Bonnie Brossart, Chief Executive Officer, Health Quality Council (Saskatchewan)
There’s a sobering statement in the Health Council of Canada’s, Which way to quality, report on the collective efforts of governments and agencies at both the provincial and federal level:
“…it was clear there is no common vision for quality improvement in Canada.”
Why is that? There’s the conventional answer: because health care is a provincial jurisdiction, not a federal one. But what could we learn by digging a little deeper? What’s stopping us from exploring how we, as provinces, territories and national organizations, could become more intentional in creating the will for change, and building the networks and structures to meaningfully grow improvement capability among Canada’s tens of thousands of health care workers and leaders? We’re short-changing the people we serve when we say it’s because we’re different, or because it couldn’t work here, or because it’s just too hard.
It’s heartening to see the similarities in the hopes and challenges expressed by health system leaders from across the country. Maybe we’re not as different as we think. It’s promising to see the different quality improvement strategies that are being tested around Canada, as these will serve as rich opportunities to learn from each other. Maybe creating a common vision for quality improvement in Canada is not so far out of reach. Good ideas abound across our great country.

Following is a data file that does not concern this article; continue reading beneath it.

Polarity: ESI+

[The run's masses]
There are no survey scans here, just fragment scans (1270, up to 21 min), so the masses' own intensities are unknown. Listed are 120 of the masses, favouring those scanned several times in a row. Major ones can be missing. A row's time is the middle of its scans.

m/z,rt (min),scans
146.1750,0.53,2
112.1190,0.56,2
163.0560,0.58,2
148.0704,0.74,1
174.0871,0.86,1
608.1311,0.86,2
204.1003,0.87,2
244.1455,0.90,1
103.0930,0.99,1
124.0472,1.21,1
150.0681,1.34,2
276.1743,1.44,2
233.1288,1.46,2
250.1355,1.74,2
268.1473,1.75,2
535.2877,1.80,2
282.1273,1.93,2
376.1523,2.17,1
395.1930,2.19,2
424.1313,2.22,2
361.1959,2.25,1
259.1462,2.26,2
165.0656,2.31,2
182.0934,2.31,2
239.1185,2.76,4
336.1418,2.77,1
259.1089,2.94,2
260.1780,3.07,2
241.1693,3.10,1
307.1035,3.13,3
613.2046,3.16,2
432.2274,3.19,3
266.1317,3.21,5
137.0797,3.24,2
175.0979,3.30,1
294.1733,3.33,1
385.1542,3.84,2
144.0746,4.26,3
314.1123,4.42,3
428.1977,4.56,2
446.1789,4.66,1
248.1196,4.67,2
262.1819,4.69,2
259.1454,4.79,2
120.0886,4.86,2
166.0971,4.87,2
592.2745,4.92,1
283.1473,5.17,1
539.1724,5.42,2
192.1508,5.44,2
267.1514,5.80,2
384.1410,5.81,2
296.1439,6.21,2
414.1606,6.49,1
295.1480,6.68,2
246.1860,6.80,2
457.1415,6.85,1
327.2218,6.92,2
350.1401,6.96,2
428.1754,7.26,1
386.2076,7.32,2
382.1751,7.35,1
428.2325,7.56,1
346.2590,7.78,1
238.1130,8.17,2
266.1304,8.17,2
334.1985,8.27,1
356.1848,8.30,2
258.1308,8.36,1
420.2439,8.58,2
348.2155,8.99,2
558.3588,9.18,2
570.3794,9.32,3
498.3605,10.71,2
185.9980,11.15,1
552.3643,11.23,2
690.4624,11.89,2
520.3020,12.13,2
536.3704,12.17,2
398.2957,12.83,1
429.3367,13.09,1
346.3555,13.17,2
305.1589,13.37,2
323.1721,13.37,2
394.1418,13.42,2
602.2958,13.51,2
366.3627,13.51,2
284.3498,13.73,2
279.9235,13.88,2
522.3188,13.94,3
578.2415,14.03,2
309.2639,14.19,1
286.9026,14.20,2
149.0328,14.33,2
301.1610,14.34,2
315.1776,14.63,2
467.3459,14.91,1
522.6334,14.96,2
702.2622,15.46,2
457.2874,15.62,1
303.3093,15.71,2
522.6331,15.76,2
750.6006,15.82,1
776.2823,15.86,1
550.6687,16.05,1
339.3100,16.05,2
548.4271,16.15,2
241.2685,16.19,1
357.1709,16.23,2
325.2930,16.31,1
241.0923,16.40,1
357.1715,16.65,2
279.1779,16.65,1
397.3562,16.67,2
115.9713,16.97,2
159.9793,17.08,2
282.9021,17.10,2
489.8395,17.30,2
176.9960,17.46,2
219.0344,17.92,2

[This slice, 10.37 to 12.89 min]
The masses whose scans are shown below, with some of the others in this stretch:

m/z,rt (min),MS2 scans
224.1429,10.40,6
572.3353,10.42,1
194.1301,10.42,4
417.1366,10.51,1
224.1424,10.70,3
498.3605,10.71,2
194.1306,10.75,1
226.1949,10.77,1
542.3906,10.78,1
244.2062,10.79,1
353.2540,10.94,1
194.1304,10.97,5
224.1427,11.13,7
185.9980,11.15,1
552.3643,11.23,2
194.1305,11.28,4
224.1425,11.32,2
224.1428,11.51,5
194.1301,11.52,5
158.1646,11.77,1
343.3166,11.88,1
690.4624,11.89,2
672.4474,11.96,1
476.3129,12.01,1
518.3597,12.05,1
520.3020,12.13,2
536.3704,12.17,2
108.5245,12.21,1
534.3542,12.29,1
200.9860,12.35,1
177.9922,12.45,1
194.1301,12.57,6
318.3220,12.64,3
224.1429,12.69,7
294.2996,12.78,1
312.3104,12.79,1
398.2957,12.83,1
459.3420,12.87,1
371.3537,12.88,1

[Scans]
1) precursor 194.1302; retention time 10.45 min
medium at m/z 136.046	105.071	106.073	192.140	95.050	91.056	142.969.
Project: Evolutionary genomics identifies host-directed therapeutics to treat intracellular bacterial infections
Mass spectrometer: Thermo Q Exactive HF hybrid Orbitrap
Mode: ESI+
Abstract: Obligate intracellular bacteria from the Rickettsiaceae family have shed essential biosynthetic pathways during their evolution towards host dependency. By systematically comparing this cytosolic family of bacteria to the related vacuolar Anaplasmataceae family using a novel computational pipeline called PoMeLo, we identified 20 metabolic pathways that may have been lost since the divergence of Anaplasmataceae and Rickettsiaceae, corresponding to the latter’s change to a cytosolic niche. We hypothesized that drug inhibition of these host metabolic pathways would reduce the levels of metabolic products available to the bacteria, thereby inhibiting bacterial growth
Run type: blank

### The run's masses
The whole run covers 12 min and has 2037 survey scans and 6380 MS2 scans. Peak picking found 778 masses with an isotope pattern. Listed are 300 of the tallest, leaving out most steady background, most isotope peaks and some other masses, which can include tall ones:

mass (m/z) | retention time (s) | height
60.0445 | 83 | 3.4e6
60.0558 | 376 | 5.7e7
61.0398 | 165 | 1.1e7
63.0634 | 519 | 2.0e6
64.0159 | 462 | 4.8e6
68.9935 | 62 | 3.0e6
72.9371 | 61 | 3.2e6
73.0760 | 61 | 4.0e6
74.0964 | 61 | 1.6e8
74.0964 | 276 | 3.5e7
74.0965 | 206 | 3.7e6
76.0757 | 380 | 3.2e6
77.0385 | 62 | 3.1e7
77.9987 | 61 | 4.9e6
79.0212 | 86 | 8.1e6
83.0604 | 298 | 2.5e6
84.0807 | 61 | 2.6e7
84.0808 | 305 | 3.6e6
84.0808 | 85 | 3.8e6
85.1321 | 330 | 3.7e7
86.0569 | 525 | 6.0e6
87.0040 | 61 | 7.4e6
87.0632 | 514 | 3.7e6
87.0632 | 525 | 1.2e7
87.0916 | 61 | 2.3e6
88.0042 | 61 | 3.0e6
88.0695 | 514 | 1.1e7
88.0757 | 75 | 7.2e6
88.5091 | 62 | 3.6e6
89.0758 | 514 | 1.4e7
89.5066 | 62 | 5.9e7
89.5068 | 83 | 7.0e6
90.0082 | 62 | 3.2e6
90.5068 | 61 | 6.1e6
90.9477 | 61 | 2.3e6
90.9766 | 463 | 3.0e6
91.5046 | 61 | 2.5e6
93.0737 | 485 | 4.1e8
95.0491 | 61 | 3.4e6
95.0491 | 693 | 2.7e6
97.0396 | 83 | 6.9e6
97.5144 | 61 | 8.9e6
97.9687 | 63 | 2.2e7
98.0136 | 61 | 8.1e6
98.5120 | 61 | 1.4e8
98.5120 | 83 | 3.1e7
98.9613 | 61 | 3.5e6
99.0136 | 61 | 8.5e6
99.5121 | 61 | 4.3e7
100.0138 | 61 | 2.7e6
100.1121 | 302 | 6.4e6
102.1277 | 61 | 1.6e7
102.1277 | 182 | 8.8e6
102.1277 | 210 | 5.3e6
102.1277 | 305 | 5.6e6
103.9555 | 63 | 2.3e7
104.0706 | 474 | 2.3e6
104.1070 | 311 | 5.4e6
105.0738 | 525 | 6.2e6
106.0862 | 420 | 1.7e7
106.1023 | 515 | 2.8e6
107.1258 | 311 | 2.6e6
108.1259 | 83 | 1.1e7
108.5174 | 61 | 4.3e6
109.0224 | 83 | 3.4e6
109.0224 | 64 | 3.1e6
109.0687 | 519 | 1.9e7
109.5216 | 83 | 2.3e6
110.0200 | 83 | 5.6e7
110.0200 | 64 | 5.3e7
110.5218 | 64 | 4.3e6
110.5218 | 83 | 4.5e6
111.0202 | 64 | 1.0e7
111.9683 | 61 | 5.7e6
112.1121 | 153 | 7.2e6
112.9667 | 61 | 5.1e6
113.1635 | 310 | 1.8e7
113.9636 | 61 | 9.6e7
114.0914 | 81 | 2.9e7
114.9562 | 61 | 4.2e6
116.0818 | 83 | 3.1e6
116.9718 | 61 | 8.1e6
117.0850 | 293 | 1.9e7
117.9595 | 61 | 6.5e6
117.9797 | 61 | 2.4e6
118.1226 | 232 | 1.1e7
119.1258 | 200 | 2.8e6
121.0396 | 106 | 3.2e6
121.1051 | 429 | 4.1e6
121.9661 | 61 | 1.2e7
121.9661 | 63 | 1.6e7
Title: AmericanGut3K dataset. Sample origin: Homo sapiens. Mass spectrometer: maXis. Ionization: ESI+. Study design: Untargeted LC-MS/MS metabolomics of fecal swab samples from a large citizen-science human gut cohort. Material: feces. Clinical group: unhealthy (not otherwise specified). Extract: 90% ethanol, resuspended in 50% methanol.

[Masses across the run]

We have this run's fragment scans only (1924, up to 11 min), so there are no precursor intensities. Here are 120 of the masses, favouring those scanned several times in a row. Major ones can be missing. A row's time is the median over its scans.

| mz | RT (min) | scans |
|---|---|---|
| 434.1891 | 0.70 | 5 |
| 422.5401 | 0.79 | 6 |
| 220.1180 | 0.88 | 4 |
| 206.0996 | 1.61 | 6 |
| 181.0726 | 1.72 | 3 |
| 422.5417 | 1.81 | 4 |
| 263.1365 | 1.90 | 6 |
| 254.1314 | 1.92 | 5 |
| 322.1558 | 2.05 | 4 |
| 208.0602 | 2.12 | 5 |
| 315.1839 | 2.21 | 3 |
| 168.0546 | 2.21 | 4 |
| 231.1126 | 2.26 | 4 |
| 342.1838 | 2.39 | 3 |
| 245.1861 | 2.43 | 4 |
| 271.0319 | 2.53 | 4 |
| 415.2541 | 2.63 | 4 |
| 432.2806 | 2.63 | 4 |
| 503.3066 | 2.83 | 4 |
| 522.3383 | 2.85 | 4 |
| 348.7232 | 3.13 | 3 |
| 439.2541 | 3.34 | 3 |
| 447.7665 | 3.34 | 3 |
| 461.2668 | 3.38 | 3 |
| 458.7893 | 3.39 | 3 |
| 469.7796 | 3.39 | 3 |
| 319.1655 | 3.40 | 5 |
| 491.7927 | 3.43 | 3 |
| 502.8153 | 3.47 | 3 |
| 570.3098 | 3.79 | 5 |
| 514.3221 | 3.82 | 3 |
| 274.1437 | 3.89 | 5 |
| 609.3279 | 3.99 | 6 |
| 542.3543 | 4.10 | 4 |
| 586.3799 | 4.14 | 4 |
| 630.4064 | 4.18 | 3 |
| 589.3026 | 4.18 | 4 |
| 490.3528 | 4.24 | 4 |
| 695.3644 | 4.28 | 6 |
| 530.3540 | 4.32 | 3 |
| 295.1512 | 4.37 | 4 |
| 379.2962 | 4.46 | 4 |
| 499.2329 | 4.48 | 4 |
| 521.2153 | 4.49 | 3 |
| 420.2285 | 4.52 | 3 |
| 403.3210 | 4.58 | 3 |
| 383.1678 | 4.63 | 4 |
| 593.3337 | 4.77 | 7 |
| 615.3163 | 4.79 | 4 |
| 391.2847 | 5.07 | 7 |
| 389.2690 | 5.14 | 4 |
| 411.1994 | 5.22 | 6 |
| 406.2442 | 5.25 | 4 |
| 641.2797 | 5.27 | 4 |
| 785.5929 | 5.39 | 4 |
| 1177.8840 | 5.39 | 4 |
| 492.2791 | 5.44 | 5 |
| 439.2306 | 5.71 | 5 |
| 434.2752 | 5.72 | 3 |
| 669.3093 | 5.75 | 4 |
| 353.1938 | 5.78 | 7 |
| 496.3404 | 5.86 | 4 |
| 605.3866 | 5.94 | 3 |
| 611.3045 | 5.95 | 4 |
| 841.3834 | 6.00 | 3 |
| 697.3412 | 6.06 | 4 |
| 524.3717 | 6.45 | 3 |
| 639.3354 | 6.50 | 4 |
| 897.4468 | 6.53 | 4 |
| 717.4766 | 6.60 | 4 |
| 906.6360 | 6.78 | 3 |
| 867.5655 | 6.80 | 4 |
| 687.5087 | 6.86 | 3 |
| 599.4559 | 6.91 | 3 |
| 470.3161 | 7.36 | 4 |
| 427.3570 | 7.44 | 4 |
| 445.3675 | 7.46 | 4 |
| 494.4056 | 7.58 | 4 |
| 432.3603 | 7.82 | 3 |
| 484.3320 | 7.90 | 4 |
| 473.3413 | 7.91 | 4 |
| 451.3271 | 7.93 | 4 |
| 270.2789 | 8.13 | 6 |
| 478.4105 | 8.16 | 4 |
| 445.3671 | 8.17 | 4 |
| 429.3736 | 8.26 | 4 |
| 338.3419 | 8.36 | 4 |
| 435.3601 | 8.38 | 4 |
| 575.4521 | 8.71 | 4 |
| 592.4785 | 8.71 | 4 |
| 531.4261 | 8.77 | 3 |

Yes, it’s daunting to think about building and nurturing a pan-Canadian approach to achieving better health, better care, and lower costs. But what if we started by asking “why?” five times, to unearth the real issues standing in our way? It just might help us move from simply talking about our lack of a common vision for quality improvement, to developing and acting on one.